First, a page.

Correctional Services NSW (CSNSW) plays a vital role in maintaining public safety and security. However, the inherent nature of working in correctional facilities exposes staff to a unique set of risks that can lead to multiple injuries, including both physical and psychological injuries that can cause significant person impairment and impact their well-being. 

Given these unique risks, it’s crucial to understand the prevalence of work-related injuries among NSW prison staff. Identifying the key contributing factors within these facilities is vital to developing and implementing effective support and prevention strategies to ensure the well-being of staff members.

Work Injuries in Corrective Services NSW Prisons

The potential for physical injuries and psychological distress within correctional environments is very high. Data suggests a concerning trend of physical injuries sustained in the workplace among Corrective Services NSW prison officers. This raises significant concerns about the justice system’s ability to protect its workforce. 

Addressing this issue requires a comprehensive analysis of reporting practices, risk factors within the workplace, and the availability of effective treatment options for both physical and psychological injuries. Understanding the true prevalence of these injuries through accurate claim data is crucial for developing targeted support and prevention strategies to ensure the well-being of officers and uphold the principles of justice within the correctional system.

A 2020 media release by the Public Service Association (PSA) highlighted that between July 2019 and April 2020, a significant number of prison officers were receiving workers’ compensation: 

  • 442 for physical injuries
  • 99 for psychological injuries. 

These figures are for 2020, but Jason Charlton, the PSA chairperson from the Prison Officers Vocational Branch, said in May 2024 that while recent data was unavailable, he believed the figures were now much higher for psychological injury. While changes to the NSW workers’ compensation scheme mean prison officers with short-term injuries are satisfactory – there is no income or medical support for serious, long-term injuries to correctional service workers. Workers’ compensation stops after two and a half years, and medical payments are capped.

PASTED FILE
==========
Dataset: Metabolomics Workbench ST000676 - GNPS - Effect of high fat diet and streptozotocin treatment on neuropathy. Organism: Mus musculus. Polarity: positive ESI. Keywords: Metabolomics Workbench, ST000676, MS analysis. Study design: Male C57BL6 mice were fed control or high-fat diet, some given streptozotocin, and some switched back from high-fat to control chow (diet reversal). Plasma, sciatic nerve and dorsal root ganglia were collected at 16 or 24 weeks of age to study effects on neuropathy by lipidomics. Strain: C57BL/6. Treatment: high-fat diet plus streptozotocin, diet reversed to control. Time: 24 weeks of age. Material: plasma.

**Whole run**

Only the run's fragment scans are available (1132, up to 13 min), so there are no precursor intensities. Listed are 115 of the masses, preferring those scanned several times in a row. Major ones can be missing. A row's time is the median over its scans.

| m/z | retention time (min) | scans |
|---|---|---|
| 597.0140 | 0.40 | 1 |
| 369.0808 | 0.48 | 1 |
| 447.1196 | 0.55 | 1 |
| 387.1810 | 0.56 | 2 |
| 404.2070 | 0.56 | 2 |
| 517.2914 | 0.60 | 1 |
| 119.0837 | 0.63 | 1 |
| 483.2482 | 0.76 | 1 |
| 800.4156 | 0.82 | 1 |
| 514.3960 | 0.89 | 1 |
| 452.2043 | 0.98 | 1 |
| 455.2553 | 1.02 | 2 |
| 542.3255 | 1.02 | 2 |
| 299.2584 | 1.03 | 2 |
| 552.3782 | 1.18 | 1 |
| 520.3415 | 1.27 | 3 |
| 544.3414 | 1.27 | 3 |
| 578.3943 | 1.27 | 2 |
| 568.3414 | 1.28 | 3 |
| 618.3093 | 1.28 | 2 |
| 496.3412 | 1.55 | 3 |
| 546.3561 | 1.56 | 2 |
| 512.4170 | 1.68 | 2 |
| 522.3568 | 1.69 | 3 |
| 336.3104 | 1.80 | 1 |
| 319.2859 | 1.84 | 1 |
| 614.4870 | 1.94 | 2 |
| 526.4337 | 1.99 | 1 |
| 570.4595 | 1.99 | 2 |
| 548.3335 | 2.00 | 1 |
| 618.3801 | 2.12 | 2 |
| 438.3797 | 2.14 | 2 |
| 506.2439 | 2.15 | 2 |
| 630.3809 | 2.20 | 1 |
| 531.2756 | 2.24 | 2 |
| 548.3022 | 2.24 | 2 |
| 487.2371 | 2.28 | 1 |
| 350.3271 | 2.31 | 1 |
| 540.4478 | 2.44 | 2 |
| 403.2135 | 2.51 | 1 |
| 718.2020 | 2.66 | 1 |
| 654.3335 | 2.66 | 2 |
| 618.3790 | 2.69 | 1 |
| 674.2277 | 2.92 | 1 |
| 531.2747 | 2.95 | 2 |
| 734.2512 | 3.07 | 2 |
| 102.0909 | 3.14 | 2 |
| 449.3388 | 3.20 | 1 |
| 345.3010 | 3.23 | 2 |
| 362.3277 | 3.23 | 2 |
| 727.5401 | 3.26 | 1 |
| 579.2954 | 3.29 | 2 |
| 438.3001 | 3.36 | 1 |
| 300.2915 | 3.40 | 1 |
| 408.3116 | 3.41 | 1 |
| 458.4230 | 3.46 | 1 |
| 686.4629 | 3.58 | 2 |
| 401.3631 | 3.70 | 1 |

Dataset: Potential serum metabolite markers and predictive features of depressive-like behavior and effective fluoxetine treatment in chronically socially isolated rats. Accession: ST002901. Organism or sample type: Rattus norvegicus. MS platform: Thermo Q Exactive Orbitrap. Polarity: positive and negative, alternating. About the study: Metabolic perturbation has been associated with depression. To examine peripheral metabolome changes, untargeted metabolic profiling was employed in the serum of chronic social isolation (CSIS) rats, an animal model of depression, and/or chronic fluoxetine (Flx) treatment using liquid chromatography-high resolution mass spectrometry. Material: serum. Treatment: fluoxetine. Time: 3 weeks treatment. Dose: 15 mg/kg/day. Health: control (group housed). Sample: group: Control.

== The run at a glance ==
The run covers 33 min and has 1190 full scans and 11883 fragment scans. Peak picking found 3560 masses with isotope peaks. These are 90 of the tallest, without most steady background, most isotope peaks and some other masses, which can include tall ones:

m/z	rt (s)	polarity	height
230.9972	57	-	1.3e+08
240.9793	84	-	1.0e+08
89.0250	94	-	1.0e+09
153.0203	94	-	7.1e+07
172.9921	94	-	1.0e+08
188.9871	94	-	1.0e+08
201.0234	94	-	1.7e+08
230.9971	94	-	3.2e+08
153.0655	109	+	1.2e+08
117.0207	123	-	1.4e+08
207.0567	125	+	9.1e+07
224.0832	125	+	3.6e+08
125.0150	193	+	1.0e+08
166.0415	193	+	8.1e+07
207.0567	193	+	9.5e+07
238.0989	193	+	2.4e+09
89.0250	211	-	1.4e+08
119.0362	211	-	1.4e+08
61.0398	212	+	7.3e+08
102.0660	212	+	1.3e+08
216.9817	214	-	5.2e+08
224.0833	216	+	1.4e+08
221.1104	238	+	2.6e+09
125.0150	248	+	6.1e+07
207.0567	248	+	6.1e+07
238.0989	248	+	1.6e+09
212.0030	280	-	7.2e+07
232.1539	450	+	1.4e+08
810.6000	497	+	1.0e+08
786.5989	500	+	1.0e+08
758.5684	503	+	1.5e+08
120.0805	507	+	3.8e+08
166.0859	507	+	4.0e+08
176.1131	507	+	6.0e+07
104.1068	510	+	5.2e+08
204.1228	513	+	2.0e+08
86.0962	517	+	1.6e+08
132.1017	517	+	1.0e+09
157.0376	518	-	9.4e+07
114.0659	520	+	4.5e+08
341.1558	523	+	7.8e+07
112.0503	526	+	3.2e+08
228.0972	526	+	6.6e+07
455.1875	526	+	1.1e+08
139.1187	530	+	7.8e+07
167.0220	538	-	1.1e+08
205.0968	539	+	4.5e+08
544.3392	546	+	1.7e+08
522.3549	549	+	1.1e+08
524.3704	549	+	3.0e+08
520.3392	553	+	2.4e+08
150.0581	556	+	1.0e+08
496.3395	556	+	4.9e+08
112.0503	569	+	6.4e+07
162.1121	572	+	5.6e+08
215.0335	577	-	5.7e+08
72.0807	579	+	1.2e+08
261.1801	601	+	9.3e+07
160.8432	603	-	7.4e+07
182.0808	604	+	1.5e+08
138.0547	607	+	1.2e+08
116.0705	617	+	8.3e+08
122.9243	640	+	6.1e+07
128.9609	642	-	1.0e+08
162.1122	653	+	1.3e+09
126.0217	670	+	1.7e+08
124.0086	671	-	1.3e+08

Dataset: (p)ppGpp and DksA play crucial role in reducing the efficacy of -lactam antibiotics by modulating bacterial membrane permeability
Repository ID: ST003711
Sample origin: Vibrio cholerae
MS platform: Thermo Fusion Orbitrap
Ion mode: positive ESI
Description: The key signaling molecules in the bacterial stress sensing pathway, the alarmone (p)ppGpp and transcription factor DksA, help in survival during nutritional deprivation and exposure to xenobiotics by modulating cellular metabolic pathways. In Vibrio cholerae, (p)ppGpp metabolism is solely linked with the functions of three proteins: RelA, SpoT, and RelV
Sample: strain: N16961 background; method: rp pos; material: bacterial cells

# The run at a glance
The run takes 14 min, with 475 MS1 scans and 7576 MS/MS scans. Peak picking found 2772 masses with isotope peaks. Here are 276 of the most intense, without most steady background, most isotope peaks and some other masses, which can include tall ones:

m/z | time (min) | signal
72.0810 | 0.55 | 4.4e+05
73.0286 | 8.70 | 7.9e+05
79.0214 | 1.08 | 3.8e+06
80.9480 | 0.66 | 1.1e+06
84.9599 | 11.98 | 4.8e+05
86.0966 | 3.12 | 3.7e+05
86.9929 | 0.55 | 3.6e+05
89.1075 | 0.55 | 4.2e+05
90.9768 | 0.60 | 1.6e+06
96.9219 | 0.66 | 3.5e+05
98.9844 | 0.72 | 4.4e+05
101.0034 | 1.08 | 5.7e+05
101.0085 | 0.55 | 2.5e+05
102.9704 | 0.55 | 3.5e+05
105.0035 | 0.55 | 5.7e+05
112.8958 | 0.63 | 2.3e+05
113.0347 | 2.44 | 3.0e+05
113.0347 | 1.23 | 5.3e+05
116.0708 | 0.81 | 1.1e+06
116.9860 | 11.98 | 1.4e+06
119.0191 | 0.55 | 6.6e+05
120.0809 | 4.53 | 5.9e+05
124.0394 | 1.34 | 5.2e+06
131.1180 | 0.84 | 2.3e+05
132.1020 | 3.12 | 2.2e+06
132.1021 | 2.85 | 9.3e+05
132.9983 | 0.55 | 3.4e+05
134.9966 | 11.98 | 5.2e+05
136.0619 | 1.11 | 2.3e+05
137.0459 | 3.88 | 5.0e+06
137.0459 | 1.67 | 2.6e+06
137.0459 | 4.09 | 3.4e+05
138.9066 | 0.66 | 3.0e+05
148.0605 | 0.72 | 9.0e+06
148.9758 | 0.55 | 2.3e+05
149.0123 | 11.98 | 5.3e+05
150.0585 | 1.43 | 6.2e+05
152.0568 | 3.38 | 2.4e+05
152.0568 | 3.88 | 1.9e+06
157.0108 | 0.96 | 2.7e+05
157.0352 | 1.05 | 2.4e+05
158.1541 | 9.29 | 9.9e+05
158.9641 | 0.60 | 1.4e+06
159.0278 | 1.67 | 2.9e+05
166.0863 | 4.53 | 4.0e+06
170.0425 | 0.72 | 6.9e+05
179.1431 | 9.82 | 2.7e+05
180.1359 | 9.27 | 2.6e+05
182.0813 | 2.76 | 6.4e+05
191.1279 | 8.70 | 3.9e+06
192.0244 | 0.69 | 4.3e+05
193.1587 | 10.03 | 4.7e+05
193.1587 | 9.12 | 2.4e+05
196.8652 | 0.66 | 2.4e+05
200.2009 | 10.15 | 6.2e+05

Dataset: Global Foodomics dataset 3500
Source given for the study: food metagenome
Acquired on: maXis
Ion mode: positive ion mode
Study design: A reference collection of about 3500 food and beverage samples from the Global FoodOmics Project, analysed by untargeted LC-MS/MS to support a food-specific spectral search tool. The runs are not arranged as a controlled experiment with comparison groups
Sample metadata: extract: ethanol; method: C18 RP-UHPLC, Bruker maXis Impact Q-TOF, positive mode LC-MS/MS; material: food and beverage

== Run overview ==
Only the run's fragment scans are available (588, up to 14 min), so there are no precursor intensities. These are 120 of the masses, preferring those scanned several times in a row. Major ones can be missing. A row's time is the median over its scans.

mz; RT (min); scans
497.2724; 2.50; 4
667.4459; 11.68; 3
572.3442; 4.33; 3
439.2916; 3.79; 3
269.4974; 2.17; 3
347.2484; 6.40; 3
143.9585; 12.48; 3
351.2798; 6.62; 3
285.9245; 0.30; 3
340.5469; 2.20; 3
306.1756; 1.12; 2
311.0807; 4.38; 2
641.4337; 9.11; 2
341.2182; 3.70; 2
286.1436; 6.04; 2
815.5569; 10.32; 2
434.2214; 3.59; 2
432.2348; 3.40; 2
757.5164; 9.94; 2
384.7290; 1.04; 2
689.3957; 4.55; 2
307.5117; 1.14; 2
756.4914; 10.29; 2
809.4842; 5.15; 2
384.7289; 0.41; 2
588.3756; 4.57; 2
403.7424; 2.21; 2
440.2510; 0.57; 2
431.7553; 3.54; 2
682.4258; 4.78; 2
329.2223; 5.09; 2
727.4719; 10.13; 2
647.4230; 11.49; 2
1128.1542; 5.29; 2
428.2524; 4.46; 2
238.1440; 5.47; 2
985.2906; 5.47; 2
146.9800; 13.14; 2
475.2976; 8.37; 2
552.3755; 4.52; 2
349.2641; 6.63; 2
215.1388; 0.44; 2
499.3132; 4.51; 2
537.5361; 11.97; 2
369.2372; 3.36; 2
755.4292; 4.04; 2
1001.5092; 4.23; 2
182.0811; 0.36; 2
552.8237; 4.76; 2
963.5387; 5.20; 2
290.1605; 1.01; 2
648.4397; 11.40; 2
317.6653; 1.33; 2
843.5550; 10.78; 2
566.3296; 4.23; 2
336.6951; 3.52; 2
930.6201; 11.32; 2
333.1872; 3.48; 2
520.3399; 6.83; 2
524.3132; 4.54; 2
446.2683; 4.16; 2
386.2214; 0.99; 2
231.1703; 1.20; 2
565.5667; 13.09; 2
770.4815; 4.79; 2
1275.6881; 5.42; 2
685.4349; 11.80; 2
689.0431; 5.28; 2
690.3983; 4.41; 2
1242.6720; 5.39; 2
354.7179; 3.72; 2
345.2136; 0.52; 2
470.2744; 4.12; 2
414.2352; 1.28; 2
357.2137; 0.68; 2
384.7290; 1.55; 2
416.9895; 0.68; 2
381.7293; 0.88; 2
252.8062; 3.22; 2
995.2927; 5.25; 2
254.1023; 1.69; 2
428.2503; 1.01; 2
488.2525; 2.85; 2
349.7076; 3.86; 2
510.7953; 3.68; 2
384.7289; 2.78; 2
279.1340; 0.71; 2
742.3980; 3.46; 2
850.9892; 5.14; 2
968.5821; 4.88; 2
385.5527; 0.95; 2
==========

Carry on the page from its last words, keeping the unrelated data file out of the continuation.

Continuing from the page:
Factors Contributing to Physical Injuries to Prison Staff 

The job’s physical demands in Corrective Services can lead to various injuries. Here’s a breakdown of some key contributors to injuries to prison officers:

  • Assaults and Violence

Due to the inherent unpredictability of inmates, the constant threat of altercations, and the inherent risk of occupational violence, prison officers, similar to police officers, face a high likelihood of sustaining severe personal injuries during restraints, interventions, or spontaneous attacks. These injuries can be both psychological and physical.

  • Manual Handling

Transporting inmates, managing heavy equipment, and restraining struggling individuals all contribute to musculoskeletal injuries like back pain, strains, sprains, and even fractures and head injuries.

  • Slips, Trips, and Falls

Uneven surfaces, poorly lit corridors, and the fast-paced nature of prison environments can lead to slips, trips, and falls, causing bone fractures and other physical injuries.

Psychological Work Injuries Toll on Prison Staff

The psychological toll on correctional officers is significant. Witnessing violence, self-harm, and mental health crises among inmates can lead to secondary traumatic stress, a serious psychological condition. 

Ethical dilemmas, like balancing safety with inmate care, can cause moral injury and emotional distress. Chronic stress, anxiety, and burnout are further fueled by the pressure to maintain order in a volatile environment, shift work, and understaffing. Addressing this through a comprehensive review, as highlighted in a recent draft report, is crucial. 

Corrective services must investigate contributing factors like inadequate training and understaffing and prioritise officer well-being through improved support, access to appropriate care, and workers’ compensation for both physical and psychological personal injuries, similar to the support offered to police officers.